This study aims to assess the efficacy and safety of pembrolizumab in immunocompromised patients with progressive multifocal leukoencephalopathy (PML). This phase II, multicenter, single-arm study includes patients with an underlying cause of immunosuppression hardly reversible, i.e. not the patients with HIV nor those receiving biologics for chronic inflammatory diseases. Patients will receive intravenous pembrolizumab (2 mg/kg, maximum 200 mg) at month 0, 1 and 2 (total of three doses). The primary endpoint will be achieving at least one negative result of JCV viral load in cerebrospinal fluid (CSF) within the M0 to M3 period.
The goal of this study is to test the effectiveness of ADELANTE on viral suppression among Latinos with HIV and viral non-suppression. Participants will receive ADELANTE (5-session, community health worker-delivered, problem-solving intervention) or enhanced care condition (ECC, 5 reminder phone calls). We will evaluate the overall effectiveness of ADELANTE compared with ECC on rates of viral suppression and emergency room visits and hospitalizations. Our hypothesis is that ADELANTE participants will achieve higher rates of viral suppression and will have lower rates of emergency room visits and hospitalizations compared with ECC at 12 months post-randomization.
The goal of this trial is to understand which strategies work best to support pre-exposure prophylaxis (PrEP) use among female sex workers (FSW) and adolescent girls and youth women (AGYW) in uMgungundlovu, KwaZulu-Natal, South Africa. Participants will be randomly assigned to receive a combination of up to four support strategies encourage the participants in continuing to use PrEP. The four strategies being tested are: case management, food vouchers, peer support buddies, and community-based PrEP pick-up points. The intention of this trial is to determine which PrEP support strategy or bundle(s) of strategies best promote(s) long-term PrEP use, so that these services can be scaled up to other districts in South Africa.
This study aims to improve HIV healthcare services for mothers living with HIV and their newborns in Tanzania and Mozambique. The main questions it aims to answer are: 1) does enhancing screening with maternal HIV viral load monitoring at delivery identify more mother-child pairs at high-risk for HIV vertical transmission? and 2) are high-risk infants linked to appropriate prevention and care? The study will expand access to HIV testing services to more rural settings using a hub-and-spoke referral system.
The scientific premise of this research is that individual, interpersonal, and structural factors impact Black girls' sexual reproductive health outcomes (sexually transmitted infection (STI) and Human Immunodeficiency Virus (HIV)) and experience of sexual violence. This study expands STI/HIV prevention programs to include Black male caregivers, a potentially valuable yet underutilized resource to protect Black girls and reduce their exposure to STI/HIV and sexual violence.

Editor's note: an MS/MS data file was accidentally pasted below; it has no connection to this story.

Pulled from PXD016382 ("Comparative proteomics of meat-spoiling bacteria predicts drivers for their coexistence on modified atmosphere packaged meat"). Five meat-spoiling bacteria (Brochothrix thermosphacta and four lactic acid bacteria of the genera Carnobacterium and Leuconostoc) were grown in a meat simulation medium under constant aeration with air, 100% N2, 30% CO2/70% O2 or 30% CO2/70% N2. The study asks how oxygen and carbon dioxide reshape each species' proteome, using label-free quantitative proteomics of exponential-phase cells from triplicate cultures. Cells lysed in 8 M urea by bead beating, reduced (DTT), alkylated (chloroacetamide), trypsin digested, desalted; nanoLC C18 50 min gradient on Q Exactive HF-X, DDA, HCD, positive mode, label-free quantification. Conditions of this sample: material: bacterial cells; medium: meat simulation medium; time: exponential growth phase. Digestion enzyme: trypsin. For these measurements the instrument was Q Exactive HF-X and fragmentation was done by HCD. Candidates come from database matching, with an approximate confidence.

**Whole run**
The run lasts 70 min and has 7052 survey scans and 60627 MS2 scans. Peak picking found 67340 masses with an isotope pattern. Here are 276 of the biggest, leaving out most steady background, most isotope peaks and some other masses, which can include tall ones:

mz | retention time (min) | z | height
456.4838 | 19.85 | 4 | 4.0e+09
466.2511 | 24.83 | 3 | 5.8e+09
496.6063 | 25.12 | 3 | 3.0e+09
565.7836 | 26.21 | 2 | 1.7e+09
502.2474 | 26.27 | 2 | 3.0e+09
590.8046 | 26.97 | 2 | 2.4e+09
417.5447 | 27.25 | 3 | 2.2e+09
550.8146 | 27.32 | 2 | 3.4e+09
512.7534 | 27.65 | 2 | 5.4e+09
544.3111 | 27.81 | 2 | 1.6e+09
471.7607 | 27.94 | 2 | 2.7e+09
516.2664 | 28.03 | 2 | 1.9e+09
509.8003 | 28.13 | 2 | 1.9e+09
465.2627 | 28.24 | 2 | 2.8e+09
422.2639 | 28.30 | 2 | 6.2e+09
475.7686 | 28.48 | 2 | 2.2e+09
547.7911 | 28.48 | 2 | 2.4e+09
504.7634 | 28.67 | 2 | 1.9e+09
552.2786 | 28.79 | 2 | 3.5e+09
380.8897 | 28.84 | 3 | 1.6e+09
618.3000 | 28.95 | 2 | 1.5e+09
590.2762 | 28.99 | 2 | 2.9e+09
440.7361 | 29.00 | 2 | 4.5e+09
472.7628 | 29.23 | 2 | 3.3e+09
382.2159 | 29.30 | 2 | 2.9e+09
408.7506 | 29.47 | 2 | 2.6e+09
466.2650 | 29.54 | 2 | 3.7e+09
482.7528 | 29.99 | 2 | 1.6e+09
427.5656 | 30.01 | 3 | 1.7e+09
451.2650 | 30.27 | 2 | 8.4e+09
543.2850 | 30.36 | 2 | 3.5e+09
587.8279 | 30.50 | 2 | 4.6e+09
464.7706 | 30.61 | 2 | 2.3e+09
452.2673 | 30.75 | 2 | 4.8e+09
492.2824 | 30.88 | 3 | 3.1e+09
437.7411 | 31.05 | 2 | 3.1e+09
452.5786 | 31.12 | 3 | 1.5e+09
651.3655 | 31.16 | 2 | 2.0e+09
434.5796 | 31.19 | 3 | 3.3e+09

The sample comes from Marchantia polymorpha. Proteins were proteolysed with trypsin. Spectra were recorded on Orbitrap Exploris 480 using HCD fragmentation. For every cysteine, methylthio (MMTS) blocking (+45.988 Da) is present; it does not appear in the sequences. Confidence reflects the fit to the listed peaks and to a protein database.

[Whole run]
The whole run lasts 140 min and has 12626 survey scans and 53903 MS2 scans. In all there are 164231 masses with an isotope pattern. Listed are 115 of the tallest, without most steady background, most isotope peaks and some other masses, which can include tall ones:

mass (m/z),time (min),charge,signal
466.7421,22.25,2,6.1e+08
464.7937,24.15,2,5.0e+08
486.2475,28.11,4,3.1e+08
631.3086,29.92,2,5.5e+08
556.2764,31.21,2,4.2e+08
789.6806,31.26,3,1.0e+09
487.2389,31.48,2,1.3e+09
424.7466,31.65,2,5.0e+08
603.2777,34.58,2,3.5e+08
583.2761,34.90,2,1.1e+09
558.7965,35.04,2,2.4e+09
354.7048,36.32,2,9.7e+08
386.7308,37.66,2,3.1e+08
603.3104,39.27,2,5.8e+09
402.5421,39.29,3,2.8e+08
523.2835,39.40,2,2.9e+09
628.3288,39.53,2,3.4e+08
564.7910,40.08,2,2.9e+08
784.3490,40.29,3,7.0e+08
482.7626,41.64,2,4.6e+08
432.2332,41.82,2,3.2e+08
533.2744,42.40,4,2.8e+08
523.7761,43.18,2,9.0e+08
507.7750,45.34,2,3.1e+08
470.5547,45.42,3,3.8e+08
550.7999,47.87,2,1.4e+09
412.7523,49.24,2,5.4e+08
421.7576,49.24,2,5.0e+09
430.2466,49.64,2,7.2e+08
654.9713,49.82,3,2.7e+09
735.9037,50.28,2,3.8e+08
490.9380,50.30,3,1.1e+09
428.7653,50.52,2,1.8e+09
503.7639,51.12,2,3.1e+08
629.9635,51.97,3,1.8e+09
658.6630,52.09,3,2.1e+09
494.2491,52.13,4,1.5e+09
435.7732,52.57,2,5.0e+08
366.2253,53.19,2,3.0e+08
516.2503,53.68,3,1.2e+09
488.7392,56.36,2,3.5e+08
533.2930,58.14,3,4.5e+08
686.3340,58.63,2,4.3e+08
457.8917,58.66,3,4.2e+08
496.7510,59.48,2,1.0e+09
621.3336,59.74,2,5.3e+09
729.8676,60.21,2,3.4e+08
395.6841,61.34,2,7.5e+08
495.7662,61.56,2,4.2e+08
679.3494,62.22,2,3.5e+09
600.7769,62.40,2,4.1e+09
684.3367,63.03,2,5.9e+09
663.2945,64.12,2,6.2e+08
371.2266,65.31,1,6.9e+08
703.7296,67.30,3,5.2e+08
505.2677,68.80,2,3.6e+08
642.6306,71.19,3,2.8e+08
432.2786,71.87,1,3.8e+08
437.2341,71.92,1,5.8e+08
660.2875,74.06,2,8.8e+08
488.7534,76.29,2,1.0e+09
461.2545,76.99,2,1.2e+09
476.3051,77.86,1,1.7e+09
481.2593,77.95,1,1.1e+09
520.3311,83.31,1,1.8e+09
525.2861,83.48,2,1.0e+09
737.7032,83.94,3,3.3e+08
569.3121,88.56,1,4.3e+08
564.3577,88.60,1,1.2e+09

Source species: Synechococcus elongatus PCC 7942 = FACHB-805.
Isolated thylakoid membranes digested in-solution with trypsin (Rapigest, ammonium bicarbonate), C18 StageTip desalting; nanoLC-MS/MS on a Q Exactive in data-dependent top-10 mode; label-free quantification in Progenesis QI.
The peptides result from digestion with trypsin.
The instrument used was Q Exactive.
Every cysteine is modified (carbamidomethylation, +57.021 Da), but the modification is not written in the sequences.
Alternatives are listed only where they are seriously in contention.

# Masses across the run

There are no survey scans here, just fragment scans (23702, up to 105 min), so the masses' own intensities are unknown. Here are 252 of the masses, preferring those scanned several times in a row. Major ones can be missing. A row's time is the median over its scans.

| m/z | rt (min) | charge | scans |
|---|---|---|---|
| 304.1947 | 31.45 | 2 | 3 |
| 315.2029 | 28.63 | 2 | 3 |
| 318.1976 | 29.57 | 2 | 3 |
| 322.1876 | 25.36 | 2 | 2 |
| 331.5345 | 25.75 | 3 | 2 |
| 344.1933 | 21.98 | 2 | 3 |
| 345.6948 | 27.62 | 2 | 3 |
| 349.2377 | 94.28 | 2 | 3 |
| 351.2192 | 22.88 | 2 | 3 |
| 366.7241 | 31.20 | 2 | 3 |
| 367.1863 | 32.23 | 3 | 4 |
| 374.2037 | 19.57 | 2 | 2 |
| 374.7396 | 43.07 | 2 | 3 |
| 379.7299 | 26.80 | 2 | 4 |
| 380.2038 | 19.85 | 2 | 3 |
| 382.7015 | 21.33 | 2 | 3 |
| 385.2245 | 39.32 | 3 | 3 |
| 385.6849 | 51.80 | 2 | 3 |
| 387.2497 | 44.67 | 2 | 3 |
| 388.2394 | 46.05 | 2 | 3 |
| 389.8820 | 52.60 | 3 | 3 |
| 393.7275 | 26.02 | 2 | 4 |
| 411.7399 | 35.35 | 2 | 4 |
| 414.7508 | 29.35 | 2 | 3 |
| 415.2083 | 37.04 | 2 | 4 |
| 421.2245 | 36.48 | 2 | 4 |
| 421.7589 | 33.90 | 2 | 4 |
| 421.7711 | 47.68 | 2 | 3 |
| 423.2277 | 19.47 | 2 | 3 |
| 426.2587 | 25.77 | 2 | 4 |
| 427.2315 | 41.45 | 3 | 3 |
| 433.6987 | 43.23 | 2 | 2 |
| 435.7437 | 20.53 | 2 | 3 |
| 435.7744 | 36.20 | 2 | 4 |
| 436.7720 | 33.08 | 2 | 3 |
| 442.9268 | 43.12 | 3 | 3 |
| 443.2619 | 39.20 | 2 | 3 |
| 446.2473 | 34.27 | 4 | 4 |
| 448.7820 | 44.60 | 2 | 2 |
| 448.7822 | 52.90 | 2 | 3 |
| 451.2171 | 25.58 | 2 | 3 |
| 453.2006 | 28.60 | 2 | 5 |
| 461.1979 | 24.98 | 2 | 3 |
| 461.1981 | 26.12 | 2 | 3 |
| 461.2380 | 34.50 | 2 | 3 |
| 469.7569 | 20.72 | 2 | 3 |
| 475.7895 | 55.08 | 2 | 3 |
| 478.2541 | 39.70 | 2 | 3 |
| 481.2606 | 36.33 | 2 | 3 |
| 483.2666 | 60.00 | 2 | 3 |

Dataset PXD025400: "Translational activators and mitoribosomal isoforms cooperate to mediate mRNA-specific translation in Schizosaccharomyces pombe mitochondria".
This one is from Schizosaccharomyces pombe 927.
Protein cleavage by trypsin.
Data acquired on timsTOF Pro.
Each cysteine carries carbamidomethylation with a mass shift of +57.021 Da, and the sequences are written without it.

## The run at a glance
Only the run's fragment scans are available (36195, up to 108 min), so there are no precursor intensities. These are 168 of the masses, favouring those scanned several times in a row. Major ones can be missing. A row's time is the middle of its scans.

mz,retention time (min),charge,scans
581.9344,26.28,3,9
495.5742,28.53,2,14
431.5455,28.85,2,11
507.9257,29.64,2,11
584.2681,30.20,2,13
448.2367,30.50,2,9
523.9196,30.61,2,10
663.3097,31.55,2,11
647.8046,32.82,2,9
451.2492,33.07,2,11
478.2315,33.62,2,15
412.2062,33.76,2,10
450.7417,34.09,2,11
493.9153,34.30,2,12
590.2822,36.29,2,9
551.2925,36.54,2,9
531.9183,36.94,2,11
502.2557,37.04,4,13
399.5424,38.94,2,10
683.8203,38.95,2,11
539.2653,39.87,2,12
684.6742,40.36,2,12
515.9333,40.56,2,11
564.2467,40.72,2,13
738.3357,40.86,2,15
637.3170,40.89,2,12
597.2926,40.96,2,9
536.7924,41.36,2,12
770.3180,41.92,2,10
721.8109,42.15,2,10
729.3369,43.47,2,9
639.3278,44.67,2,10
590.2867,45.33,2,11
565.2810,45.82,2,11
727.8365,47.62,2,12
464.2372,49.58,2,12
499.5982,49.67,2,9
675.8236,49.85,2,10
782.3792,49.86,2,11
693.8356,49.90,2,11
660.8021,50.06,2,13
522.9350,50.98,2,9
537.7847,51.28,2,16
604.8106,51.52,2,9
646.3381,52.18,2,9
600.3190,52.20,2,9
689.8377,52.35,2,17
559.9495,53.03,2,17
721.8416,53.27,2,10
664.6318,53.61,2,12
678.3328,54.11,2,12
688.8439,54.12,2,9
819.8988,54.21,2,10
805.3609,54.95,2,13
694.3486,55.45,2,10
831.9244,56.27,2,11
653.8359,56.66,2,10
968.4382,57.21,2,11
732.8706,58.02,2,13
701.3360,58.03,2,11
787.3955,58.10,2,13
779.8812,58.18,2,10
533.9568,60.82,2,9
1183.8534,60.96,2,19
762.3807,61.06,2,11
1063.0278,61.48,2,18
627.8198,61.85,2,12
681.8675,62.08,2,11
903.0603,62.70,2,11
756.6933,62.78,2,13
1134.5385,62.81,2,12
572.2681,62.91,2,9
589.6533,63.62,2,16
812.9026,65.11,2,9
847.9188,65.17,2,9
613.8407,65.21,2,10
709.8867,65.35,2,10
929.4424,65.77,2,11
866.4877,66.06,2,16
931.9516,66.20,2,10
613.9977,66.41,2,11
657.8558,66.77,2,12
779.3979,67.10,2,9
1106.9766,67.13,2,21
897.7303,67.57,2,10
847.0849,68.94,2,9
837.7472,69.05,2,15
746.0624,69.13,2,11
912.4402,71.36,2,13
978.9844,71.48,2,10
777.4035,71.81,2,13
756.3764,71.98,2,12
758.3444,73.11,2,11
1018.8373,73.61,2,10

The Human Immunodeficiency Virus (HIV) epidemic persists in France, with approximately 6000 new cases per year. Various prevention tools against HIV exist, including condoms, regular testing, Post-Exposure Prophylaxis (PEP), HIV treatment for seropositive partners, single-use disposable injection equipment for drug use and pre-exposure prophylaxis (PrEP). Continuous or on-demand PrEP with tenofovir disoproxil fumarate/emtricitabine has proven effective in reducing the risk of HIV infection. France was the first European country to authorize PrEP, leading to an unprecedented impact on seropositivity discovery rates in 2018, with a 7% decrease in new infections compared to 2017. However, the effectiveness of PrEP can be hindered by challenges in retaining users within the healthcare system. According to the EPIPHARE report, which has been monitoring Truvada® or generic PrEP use since 2017, a substantial proportion of new users do not receive PrEP renewal in the first 6 months after initiation. Such early interruptions, increasing in frequency, affected around a quarter of individuals who initiated PrEP in the second half of 2021. A recent study reported that these early interruptions have a significant detrimental impact on PrEP effectiveness in real life, especially among those under 30 years old and in socio-economic precarious situations. The main barriers to PrEP adherence are multifactorial, including social precarity, limited PrEP access, and a low perception of HIV risk. To address this, in France, general practitioners have been authorized to issue initial PrEP prescriptions since June 1, 2021. The future challenge is to increase PrEP use and optimize retention to combat the HIV epidemic, relying significantly on general medicine. The goal of our study is to broaden PrEP access by optimizing its initial prescription in general medicine and to assess user retention in PrEP care through the established partnership between general practitioners and patients. The research will be conducted in collaboration between Saint Louis Hospital in the 10th arrondissement of Paris and general practitioners willing to participate in the study, located in the 3rd, 10th, 11th, 13th, and 19th arrondissements. Participating general practitioners may be in private practice, employed in health centers, or working in health houses. As part of the study, general practitioners will receive training from the infectious diseases department of Saint-Louis and Lariboisière hospitals. This training will be both theoretical and practical, with the opportunity to attend initiation and follow-up PrEP consultations in the department. A dedicated phone line in the infectious diseases department of Saint Louis Hospital will be available for participating general practitioners seeking specialized advice. They will be encouraged to register as PrEP prescribers in their appointment scheduling software. Patients will be informed of the study objectives and its process by the general practitioner, and their oral non-opposition will be collected. Each inclusion consultation will last approximately 20-40 minutes, allowing the general practitioner to prescribe PrEP, conduct the usual care consultation, and collect clinical, demographic, socio-economic, lifestyle, medical history, and patient vaccination data on a dedicated data collection form. The follow-up duration will be two years, with consultation frequency matching that of regular PrEP follow-ups, and data collection will occur at M6, M12, M18, and M24 using a dedicated data collection form. Data collected during inclusion and follow-up consultations will be anonymized and integrated into the electronic Clinical Report Form. During each PrEP consultation (initiation and follow-up), general practitioners will provide patients with a PrEP prescription if the pre-PrEP biology report allows it (according to HAS (Haute Autorité de Santé) recommendations). For patients who have not been attending consultations, a telephone survey will be offered to inquire about PrEP continuation and collect information on follow-up or reasons for stopping PrEP.